Friday, November 20, 2009

The grim tale of pollution in China


A Chinese photographer, Lu Guang, has won the $30,000 W. Eugene Smith Grant in Humanistic Photography for his documenting of the severe environmental pollution affecting China. A selection of his photographs has been published by China Hush: here's a small sample.











There are many more at the link. China Hush has also published a very interesting interview with Lu Guang. Recommended reading.

It's a sobering thought that in meeting our demand for cheap consumer goods, China has polluted itself so badly that many of her people are now facing critical health problems. We haven't just exported jobs overseas; we've exported the pollution that goes with mass production as well. Nations like China haven't had the years of experience and social action that we've had to put in place controls to prevent that pollution affecting their people.

Peter

5 comments:

Unknown said...

USA did the same thing to itself, seems to be a pattern to this sort of thing. Living in Pittsburgh, I see the results of it everyday (not from now, but the past... even in my house I still have soot and grime in my attic from the main steel days. House is a Sears house from the late 20s.)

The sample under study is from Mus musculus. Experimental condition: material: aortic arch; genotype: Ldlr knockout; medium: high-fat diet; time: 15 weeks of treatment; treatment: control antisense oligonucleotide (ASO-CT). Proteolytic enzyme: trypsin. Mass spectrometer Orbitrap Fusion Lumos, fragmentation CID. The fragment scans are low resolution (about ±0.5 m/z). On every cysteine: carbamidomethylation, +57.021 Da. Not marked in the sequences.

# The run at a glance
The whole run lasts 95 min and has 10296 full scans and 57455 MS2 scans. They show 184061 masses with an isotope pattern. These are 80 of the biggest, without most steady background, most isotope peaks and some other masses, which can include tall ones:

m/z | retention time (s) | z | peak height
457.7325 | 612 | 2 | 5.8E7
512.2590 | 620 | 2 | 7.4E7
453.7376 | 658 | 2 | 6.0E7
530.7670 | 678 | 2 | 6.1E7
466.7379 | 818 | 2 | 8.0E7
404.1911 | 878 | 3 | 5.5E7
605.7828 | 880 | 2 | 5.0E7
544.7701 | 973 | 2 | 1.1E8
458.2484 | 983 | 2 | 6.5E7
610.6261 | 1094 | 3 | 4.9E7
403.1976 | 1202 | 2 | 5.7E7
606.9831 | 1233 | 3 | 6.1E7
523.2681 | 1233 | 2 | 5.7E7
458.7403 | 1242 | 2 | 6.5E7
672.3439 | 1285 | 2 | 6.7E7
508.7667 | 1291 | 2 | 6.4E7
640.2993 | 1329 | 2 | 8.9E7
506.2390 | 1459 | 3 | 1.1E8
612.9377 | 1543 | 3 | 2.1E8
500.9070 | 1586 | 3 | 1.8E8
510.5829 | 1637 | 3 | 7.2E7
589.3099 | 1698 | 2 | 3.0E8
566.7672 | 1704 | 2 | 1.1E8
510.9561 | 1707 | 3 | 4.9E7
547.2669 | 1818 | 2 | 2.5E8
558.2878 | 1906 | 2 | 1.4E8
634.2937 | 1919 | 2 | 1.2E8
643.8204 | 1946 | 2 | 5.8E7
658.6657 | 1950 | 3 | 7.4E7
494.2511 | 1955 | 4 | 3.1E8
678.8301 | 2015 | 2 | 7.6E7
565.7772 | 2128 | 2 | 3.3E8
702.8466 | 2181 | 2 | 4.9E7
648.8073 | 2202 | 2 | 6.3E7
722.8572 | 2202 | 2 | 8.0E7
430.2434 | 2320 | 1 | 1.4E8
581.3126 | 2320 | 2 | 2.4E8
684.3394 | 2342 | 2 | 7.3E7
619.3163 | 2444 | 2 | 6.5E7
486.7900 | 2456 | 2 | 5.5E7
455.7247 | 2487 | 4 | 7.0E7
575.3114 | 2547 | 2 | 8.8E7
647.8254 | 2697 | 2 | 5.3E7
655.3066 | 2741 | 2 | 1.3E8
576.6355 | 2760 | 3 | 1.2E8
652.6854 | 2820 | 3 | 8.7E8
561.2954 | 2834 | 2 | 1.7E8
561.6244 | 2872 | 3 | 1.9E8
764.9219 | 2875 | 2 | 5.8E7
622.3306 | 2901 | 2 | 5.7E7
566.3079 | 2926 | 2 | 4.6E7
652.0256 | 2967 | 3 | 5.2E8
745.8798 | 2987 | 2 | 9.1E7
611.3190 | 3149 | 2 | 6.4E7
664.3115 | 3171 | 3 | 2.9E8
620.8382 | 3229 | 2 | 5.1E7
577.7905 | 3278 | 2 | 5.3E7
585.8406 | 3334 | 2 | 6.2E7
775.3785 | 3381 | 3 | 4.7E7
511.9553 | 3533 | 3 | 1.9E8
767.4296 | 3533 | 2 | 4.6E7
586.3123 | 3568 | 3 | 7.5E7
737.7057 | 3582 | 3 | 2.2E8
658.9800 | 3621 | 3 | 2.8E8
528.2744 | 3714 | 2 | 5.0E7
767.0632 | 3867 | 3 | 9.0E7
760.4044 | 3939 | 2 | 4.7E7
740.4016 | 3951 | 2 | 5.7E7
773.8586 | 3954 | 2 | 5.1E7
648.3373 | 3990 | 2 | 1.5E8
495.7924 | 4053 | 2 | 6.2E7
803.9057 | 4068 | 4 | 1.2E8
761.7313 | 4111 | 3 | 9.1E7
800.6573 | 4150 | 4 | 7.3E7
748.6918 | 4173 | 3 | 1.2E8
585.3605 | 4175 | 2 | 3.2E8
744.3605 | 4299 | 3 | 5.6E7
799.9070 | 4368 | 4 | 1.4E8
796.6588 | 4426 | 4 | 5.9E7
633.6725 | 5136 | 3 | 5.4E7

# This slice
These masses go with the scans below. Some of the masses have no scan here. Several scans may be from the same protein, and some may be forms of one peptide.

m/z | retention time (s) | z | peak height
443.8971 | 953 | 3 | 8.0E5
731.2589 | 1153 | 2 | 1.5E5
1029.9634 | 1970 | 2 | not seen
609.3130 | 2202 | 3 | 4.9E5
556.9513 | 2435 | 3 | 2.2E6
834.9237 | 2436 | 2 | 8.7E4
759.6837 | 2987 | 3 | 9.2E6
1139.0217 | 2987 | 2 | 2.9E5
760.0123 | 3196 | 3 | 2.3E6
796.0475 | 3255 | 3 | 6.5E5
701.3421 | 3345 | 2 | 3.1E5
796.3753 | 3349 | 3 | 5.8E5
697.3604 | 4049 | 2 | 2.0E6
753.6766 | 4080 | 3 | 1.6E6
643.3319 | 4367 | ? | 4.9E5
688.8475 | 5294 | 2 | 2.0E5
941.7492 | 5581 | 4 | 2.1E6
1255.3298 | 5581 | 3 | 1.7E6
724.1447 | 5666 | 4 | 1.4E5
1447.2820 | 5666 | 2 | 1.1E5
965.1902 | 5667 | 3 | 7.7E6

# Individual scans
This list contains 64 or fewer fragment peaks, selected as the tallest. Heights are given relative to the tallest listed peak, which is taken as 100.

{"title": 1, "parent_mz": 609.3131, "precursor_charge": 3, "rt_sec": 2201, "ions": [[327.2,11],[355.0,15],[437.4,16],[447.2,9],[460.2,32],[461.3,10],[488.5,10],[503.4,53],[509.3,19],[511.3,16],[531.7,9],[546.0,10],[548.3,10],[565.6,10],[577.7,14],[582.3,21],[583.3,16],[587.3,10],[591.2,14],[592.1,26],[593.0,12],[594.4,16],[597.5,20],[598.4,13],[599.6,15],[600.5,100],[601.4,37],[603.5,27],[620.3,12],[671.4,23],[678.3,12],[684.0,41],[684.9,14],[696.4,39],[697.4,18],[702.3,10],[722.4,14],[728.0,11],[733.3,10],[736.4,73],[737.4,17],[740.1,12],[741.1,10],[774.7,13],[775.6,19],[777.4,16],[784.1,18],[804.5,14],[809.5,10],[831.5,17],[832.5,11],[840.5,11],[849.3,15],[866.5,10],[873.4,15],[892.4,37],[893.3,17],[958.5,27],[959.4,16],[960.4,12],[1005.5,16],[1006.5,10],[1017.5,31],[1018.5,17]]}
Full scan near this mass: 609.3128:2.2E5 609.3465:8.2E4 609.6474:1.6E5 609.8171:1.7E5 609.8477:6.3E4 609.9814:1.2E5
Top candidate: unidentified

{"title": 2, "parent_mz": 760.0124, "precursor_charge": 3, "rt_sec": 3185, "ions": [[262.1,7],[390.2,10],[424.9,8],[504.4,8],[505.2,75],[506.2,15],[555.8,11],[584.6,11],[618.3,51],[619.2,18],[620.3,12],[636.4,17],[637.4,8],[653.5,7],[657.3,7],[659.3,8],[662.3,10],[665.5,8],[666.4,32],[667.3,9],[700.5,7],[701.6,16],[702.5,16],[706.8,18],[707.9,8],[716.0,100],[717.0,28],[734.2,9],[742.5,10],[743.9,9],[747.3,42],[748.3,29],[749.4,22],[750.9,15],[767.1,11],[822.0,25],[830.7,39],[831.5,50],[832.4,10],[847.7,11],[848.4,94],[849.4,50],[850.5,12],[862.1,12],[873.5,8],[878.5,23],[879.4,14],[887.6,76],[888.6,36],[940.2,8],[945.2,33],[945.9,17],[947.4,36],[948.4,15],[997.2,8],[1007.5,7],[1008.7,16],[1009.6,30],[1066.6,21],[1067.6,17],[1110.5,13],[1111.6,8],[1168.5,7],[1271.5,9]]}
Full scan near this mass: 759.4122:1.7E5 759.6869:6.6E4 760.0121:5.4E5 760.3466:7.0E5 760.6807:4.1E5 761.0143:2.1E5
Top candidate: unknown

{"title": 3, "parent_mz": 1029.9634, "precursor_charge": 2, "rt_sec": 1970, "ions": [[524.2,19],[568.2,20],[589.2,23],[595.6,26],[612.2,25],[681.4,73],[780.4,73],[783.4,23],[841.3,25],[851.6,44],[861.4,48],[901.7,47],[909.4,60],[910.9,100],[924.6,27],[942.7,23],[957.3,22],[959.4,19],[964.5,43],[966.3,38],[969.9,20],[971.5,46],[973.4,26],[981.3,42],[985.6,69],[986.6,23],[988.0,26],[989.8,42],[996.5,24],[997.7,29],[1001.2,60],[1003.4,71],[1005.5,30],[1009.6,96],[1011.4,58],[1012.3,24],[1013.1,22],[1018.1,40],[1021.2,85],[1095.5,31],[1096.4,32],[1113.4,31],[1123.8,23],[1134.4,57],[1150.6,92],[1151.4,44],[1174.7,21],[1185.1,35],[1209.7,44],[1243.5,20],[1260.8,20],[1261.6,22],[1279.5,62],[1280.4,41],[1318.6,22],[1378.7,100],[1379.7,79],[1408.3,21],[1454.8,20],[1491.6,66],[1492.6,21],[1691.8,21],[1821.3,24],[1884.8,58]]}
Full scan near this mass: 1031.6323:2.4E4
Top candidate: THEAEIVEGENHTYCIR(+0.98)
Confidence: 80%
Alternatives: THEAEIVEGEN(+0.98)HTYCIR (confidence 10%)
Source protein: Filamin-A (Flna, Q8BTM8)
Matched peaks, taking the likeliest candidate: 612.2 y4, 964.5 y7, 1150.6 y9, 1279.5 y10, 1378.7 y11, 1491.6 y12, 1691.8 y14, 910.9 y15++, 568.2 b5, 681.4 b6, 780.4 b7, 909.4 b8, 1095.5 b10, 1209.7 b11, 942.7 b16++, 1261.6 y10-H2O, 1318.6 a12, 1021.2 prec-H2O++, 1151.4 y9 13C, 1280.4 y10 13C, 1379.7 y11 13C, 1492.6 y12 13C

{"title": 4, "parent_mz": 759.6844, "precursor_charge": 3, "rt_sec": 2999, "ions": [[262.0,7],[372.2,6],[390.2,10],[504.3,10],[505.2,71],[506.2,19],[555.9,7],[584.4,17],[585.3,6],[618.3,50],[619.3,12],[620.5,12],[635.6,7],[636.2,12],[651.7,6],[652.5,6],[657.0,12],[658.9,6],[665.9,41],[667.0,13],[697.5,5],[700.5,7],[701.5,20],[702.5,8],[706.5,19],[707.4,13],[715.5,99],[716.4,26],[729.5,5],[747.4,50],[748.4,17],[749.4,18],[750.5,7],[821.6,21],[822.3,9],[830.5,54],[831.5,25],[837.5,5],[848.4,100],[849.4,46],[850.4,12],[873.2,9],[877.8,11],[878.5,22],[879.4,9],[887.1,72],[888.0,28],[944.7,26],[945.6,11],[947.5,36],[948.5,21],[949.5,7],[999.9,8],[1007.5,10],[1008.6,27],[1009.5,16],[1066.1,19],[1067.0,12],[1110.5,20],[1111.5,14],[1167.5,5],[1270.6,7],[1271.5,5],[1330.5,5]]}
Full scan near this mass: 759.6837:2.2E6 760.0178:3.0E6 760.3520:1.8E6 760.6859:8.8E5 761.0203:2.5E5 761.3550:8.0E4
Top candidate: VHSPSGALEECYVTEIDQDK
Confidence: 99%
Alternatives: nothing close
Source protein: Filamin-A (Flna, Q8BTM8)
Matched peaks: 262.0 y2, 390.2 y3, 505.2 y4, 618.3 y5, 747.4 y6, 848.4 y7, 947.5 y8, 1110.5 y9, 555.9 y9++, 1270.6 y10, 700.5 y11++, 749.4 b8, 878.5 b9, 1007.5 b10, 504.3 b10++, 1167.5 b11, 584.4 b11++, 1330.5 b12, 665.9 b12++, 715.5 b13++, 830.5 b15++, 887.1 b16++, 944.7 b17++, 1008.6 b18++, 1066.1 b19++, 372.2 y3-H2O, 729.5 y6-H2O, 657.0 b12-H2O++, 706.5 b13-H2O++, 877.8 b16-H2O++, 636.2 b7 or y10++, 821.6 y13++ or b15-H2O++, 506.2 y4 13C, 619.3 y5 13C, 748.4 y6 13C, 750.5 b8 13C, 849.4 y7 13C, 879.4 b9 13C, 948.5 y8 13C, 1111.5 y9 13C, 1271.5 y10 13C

Old NFO said...

They hid it well for the Olympics, but it's back to normal (VERY bad) now..

Silver the Evil Chao said...

The sky isn't even blue over there!

I feel sorry for those living there...

Anonymous said...

These pictures, particularly the bottom one, remind me of the images taken by photographer Lewis Hine around the turn of the 20th Century in the U.S. Same sort of problem, but unlike America, without the ability for activists to mobilize and change things in response to the images.

Archie

Anonymous said...

I remember seeing those old photos, Archie, and you are correct.

That first one could be sold to a tabloid as an actual picture of Hell.

Antibubba